Fire Equipment. Reported in Bellaire’s Own Historical Cookbook, following the formation of the Bellaire Community Club in 1929 which urged Council to buy a fire truck and form a volunteer fire department, Council addressed fire protection in 1932. It created the Office of Fire Marshal, with C.L. Anderson appointed to fill it, and a Fire Prevention Board, with Mrs. Leon Rosner, Clarence Anderson and Lute Anderson appointed to it. Next came discussion of a fire truck. A second hand automobile, a Pierce Arrow Model 81 touring car, was purchased for $85 with plans to equip it with a chassis at a cost of up to $600, including the automobile. C.L. Anderson and the Fire Chief were charged to have the work done in 1932. During its renovation it was parked at Lute Anderson’s garage at the corner of Bissonnet and Rice Ave.
The car was converted to a fire truck. It was equipped with one-inch rubber hose and two soda acid chemical tanks and went into operation in 1933. A 500-gallon trailer was constructed for $75 and was towed to a fire. It carried one and a half inch hose. The trailer was filled by drafting from the ditches or other water source. The fire siren was located above Reamer’s automobile service station at 203 North Rice. When a fire was reported by telephone to the home of Leon Rosner, across from the service station, Rosner would press a button in his home to set off the siren.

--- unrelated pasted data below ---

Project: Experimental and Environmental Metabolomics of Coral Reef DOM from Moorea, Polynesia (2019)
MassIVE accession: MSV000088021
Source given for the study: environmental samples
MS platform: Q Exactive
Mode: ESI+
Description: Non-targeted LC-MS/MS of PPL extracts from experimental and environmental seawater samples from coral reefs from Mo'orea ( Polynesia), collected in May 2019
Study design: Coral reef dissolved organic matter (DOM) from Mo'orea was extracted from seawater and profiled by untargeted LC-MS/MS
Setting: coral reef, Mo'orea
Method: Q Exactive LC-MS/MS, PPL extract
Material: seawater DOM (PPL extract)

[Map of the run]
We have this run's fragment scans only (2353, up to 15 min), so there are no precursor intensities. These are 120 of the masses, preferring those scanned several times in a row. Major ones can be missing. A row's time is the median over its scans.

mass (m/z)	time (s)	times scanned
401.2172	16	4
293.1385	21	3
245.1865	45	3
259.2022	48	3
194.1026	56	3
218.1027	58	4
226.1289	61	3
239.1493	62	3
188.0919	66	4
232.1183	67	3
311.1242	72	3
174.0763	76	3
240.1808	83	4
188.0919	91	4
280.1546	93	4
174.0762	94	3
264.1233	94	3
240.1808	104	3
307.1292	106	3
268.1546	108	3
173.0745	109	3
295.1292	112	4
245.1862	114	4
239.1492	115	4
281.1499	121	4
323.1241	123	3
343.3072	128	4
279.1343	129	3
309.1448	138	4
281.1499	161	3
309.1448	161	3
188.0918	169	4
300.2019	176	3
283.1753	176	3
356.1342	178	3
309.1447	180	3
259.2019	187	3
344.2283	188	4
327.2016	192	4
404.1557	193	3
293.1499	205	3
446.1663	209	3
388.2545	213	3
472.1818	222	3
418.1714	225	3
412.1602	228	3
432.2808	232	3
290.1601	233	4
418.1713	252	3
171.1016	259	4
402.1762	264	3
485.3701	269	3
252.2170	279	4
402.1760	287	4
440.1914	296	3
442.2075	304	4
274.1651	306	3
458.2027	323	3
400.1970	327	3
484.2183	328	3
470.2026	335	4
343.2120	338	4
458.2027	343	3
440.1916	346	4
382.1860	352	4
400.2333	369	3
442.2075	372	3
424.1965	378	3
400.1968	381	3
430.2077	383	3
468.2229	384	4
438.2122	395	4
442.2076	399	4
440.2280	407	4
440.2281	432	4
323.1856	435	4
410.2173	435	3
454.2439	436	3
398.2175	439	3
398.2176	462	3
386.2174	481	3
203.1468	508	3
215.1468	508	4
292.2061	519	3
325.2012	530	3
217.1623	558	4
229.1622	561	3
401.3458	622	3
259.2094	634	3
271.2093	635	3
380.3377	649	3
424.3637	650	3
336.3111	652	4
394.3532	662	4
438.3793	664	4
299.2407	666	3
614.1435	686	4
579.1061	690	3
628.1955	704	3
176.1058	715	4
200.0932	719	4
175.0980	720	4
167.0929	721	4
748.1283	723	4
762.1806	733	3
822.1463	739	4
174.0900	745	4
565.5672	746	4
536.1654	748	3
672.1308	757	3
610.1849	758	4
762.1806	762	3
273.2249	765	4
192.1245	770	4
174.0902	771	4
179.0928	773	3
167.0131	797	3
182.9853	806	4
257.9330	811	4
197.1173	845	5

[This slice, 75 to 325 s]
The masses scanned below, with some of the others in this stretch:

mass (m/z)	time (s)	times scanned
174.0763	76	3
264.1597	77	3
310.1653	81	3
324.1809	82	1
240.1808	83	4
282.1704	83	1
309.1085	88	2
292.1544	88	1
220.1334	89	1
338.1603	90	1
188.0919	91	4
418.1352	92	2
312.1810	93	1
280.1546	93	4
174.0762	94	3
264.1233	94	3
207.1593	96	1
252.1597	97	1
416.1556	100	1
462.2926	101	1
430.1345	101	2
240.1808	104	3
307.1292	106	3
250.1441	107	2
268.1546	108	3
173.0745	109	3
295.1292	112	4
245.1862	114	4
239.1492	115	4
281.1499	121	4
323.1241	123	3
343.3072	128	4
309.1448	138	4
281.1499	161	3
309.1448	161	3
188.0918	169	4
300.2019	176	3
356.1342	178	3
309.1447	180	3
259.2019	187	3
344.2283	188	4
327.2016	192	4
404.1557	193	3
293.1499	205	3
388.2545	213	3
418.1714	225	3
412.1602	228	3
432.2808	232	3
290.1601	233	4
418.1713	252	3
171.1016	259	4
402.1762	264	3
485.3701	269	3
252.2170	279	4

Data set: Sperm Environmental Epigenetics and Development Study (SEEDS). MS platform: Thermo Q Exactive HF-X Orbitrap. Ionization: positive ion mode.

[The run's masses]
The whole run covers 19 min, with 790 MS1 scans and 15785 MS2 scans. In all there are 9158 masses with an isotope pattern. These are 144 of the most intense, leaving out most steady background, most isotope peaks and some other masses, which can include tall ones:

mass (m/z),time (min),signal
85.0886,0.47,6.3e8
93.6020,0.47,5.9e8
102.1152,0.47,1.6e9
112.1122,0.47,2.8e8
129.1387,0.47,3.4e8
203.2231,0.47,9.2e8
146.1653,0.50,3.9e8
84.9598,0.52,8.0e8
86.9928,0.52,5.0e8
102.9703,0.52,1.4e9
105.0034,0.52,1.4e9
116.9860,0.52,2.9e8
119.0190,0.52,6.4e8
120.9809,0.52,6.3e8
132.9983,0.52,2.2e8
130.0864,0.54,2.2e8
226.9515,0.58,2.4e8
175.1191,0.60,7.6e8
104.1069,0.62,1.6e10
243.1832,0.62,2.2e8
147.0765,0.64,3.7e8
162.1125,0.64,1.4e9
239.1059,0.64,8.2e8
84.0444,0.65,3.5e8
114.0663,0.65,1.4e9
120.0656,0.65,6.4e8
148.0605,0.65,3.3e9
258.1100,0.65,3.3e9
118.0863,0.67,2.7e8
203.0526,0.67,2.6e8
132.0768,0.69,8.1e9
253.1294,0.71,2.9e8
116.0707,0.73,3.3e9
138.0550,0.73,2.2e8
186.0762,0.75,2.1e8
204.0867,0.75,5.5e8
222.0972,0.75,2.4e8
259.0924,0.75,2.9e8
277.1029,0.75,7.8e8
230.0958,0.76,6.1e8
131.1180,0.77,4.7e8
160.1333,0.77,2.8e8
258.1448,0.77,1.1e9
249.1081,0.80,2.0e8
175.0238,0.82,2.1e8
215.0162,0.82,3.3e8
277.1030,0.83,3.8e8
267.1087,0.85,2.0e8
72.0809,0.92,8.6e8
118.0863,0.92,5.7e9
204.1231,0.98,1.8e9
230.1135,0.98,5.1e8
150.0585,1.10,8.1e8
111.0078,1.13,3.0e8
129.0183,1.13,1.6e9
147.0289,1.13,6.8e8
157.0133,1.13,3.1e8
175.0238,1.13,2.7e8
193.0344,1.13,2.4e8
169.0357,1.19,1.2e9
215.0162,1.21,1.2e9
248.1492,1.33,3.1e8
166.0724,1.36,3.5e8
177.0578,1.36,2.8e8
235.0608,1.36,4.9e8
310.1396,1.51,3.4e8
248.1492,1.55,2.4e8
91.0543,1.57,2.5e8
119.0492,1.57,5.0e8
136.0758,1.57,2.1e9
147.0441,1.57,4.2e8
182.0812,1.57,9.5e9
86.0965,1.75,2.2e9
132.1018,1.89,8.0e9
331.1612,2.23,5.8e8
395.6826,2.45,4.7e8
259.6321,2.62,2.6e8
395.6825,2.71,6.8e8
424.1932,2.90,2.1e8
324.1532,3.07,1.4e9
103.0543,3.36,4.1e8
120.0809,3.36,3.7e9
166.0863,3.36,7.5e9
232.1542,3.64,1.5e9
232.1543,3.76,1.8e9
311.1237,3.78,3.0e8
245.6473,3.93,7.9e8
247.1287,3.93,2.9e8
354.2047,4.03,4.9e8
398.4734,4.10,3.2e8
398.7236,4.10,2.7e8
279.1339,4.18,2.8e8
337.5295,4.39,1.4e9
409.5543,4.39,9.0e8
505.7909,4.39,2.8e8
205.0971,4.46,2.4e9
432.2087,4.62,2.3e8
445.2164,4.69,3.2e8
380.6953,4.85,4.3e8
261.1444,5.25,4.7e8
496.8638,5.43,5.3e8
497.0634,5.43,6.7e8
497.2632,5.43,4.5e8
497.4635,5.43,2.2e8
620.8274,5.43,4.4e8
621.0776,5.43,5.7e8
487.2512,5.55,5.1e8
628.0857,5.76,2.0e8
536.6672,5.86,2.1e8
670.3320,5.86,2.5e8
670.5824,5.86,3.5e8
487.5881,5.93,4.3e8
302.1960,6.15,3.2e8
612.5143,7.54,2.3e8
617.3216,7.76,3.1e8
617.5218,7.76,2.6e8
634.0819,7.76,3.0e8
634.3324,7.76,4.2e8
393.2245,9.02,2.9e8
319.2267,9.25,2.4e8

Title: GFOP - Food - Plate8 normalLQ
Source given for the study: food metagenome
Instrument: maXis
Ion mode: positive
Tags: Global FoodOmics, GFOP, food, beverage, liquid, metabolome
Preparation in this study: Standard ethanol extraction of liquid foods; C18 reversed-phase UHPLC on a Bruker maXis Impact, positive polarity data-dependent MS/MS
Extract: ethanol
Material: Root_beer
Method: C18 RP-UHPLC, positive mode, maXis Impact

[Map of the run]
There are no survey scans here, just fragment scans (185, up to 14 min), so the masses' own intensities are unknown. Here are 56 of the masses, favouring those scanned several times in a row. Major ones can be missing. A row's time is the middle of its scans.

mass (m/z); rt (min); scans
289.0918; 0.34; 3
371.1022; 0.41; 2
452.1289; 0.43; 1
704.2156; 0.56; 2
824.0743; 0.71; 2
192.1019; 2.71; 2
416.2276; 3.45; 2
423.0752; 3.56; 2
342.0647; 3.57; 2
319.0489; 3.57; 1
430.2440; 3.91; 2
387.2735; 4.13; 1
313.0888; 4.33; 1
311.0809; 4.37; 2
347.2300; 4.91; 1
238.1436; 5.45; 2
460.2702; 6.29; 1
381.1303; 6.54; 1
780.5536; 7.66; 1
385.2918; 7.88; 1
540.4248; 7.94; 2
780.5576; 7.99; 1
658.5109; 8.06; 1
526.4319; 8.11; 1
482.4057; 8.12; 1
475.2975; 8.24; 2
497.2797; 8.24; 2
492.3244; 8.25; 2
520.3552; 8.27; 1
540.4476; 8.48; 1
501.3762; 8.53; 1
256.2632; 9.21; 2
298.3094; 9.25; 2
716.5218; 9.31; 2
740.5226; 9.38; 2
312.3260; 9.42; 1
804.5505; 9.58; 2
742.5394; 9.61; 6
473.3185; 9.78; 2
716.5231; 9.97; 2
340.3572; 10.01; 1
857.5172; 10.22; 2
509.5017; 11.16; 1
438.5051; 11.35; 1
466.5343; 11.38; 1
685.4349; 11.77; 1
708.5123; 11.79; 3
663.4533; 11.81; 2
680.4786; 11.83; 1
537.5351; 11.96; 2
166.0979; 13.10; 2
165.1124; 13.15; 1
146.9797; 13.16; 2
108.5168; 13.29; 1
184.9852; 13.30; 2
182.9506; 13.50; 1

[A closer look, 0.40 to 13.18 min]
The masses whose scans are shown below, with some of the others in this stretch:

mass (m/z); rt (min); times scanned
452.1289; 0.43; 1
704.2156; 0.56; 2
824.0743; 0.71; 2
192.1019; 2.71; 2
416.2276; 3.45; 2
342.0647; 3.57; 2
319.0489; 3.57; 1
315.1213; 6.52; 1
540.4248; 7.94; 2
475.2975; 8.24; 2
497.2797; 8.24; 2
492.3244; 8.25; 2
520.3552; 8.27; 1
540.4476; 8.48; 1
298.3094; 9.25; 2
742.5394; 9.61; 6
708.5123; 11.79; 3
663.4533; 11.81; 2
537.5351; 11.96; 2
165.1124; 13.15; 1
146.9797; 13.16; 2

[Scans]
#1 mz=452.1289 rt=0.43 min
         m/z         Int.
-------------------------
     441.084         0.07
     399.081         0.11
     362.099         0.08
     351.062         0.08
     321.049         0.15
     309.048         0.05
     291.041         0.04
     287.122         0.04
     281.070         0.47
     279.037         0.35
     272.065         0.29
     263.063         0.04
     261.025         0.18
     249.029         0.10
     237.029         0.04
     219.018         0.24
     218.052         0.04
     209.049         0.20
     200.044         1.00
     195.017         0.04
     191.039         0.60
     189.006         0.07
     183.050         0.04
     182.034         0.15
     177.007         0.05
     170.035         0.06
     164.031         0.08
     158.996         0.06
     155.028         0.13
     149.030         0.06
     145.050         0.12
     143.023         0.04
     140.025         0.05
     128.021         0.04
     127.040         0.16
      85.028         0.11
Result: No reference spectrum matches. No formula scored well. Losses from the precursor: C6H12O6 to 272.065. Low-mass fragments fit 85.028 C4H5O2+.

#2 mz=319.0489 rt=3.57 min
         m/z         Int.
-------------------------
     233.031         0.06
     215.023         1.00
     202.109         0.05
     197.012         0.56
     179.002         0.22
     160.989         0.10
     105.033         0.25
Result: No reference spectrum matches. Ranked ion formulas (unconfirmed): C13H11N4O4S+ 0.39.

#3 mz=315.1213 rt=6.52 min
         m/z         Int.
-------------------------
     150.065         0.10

Fire Department. A volunteer fire department was organized in 1935 with 18 men. Gaston Miles was named fire chief. A lean-to was added to the Pavilion to house the fire truck. Most of the volunteers were local businessmen or employed in Bellaire. Since there were no fire hydrants, large fires might not be extinguished if the firefighters ran out of water.